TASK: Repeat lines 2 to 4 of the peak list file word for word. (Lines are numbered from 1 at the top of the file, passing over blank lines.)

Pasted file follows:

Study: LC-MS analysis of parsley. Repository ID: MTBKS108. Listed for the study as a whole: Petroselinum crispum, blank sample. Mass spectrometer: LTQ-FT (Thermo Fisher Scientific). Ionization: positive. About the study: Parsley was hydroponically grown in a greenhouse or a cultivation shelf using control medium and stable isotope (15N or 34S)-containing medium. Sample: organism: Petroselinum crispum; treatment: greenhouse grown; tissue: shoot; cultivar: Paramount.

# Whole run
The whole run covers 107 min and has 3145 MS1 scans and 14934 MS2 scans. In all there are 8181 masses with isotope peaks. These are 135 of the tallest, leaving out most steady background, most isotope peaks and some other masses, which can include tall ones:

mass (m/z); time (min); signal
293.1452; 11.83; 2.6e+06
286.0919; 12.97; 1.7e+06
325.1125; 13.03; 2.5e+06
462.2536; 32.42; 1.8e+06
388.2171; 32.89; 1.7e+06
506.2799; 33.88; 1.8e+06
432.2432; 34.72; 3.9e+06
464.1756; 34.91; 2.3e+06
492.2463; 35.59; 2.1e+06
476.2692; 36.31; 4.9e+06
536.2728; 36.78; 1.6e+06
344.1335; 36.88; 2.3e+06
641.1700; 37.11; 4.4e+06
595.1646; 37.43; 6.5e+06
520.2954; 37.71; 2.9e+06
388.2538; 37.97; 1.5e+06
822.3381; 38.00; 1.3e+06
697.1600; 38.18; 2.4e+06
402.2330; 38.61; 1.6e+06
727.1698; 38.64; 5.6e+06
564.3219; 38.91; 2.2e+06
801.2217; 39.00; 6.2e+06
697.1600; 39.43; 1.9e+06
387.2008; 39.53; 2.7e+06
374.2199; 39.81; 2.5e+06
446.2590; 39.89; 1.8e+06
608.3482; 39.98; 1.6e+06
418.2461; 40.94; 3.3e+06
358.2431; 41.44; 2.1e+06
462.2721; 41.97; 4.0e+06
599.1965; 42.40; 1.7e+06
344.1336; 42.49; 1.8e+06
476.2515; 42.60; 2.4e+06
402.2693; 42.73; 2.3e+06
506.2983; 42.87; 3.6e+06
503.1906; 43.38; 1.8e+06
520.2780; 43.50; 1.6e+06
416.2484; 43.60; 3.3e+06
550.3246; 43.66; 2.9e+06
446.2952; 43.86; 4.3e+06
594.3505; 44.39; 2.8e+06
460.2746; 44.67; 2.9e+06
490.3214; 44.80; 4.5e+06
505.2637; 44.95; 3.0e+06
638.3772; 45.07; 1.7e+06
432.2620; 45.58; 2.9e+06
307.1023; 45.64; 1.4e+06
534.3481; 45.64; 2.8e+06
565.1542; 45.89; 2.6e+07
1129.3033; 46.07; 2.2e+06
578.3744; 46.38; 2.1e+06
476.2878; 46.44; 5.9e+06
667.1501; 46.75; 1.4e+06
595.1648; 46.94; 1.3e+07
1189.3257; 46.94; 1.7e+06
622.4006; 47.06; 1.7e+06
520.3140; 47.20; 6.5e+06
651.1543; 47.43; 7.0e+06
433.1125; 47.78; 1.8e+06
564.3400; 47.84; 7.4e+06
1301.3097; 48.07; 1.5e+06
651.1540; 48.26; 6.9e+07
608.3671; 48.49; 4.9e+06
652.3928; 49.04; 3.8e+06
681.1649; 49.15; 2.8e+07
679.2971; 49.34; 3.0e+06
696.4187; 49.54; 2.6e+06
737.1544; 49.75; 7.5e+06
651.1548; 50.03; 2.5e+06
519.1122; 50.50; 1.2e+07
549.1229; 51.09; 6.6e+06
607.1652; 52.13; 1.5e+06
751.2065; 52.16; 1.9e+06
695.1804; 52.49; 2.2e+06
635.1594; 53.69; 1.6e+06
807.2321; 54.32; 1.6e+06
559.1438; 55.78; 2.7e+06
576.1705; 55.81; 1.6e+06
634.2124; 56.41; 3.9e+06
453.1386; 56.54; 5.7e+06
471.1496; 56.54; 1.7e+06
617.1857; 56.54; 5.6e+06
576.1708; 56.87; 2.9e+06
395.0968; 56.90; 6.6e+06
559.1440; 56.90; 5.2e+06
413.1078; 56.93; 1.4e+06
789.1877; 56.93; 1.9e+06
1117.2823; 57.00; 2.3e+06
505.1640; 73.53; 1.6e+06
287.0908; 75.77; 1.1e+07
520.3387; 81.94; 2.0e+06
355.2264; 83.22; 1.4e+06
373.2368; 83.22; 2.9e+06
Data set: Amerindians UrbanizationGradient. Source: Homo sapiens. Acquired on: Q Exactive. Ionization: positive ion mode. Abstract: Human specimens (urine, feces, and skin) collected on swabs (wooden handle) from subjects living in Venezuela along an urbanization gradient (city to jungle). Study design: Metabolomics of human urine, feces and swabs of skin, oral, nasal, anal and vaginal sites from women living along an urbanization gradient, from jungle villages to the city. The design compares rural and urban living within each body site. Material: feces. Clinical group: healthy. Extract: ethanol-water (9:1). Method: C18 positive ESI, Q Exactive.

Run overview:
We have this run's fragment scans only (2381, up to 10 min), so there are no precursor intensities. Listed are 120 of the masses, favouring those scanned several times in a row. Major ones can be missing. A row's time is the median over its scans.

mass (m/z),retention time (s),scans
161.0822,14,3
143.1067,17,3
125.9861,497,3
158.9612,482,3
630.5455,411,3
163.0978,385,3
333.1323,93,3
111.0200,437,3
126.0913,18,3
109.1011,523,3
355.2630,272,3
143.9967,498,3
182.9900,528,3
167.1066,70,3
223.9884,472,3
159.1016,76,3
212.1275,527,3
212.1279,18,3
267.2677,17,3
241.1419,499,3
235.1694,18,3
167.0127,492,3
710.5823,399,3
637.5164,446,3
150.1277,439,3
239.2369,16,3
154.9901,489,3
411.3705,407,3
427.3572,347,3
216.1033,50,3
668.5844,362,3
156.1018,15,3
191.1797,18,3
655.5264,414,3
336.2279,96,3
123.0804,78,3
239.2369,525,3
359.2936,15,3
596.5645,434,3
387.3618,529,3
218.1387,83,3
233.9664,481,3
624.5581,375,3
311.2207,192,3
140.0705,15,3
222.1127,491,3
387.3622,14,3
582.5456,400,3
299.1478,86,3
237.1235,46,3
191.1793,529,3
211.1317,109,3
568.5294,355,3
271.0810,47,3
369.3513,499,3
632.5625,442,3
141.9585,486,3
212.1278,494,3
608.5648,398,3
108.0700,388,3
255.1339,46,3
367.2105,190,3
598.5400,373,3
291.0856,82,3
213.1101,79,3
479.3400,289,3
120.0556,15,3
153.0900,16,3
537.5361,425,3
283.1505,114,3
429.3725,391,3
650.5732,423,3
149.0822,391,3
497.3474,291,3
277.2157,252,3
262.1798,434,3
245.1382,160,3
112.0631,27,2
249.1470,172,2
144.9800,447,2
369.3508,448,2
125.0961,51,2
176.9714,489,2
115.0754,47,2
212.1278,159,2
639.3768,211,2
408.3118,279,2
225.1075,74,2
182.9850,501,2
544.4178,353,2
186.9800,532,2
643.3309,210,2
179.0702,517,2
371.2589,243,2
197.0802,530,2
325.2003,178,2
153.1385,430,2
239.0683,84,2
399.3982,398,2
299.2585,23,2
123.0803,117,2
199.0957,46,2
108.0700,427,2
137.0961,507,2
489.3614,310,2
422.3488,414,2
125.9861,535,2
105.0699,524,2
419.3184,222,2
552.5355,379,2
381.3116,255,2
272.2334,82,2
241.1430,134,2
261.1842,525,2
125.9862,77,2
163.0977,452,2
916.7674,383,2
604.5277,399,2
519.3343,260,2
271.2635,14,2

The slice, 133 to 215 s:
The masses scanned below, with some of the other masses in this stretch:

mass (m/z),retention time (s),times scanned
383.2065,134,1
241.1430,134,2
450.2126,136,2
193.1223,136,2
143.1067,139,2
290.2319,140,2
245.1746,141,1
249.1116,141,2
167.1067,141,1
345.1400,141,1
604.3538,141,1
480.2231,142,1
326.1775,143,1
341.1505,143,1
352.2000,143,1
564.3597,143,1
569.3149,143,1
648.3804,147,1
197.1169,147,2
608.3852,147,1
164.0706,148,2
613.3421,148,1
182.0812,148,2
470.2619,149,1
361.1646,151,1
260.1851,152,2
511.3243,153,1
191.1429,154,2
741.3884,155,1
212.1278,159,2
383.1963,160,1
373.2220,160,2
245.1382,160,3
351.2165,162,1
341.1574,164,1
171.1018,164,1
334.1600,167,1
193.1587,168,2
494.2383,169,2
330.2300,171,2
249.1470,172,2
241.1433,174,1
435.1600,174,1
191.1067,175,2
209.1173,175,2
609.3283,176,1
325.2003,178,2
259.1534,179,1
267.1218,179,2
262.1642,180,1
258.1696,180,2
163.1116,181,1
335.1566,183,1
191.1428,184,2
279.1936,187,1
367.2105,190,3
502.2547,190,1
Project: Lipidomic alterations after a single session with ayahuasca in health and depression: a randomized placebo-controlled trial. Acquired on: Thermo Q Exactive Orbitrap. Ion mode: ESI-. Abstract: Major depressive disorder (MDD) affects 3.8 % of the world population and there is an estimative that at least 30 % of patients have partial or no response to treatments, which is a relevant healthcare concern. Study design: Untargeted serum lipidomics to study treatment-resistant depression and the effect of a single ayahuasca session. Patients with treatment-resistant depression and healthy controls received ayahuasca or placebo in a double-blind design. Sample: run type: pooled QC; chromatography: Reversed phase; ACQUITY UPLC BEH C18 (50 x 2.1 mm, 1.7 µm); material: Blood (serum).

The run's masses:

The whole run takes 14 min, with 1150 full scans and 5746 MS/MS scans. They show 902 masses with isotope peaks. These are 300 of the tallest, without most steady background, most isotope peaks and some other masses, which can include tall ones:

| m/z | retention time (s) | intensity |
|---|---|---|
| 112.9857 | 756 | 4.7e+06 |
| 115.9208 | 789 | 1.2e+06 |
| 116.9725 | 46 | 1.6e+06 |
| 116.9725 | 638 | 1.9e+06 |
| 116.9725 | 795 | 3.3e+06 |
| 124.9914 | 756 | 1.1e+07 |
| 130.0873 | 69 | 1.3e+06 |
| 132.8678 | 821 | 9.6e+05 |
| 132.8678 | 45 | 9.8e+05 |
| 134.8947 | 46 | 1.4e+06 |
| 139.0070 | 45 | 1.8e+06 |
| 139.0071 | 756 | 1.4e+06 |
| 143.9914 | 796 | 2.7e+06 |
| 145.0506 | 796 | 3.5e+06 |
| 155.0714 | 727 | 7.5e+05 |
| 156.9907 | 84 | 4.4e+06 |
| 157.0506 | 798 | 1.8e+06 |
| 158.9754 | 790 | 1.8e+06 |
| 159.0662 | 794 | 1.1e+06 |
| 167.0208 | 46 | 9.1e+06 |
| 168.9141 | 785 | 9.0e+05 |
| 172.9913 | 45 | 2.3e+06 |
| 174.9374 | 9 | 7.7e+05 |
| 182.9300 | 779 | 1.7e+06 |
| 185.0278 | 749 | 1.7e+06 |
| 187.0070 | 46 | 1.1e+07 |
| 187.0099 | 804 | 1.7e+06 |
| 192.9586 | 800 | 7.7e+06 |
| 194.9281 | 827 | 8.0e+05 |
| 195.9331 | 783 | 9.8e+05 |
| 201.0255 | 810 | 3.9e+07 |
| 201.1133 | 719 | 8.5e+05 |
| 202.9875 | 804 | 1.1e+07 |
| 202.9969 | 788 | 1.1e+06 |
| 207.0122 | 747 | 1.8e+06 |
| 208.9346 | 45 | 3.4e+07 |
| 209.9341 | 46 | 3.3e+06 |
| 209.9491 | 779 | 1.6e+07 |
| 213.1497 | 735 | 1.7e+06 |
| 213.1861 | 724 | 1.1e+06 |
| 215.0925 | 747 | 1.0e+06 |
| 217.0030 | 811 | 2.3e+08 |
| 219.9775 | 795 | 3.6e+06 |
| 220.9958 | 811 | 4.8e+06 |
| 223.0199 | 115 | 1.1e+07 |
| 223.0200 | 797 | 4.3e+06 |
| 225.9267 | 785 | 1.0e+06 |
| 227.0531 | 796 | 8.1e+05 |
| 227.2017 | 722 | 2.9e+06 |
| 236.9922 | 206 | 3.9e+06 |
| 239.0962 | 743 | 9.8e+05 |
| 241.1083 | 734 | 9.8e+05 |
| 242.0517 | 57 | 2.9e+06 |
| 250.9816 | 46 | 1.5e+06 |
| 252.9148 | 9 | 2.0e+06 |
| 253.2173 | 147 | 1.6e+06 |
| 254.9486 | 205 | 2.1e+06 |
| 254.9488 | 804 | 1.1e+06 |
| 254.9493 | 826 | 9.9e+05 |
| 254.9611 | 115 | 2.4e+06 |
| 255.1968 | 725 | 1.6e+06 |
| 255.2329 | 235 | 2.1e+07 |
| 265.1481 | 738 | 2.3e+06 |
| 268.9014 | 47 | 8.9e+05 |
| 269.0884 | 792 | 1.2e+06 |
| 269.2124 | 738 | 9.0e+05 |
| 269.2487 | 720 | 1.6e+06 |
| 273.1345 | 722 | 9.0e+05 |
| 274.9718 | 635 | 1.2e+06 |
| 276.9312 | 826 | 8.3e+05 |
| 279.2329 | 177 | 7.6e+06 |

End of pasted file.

# Whole run
The whole run covers 107 min and has 3145 MS1 scans and 14934 MS2 scans. In all there are 8181 masses with isotope peaks. These are 135 of the tallest, leaving out most steady background, most isotope peaks and some other masses, which can include tall ones:

mass (m/z); time (min); signal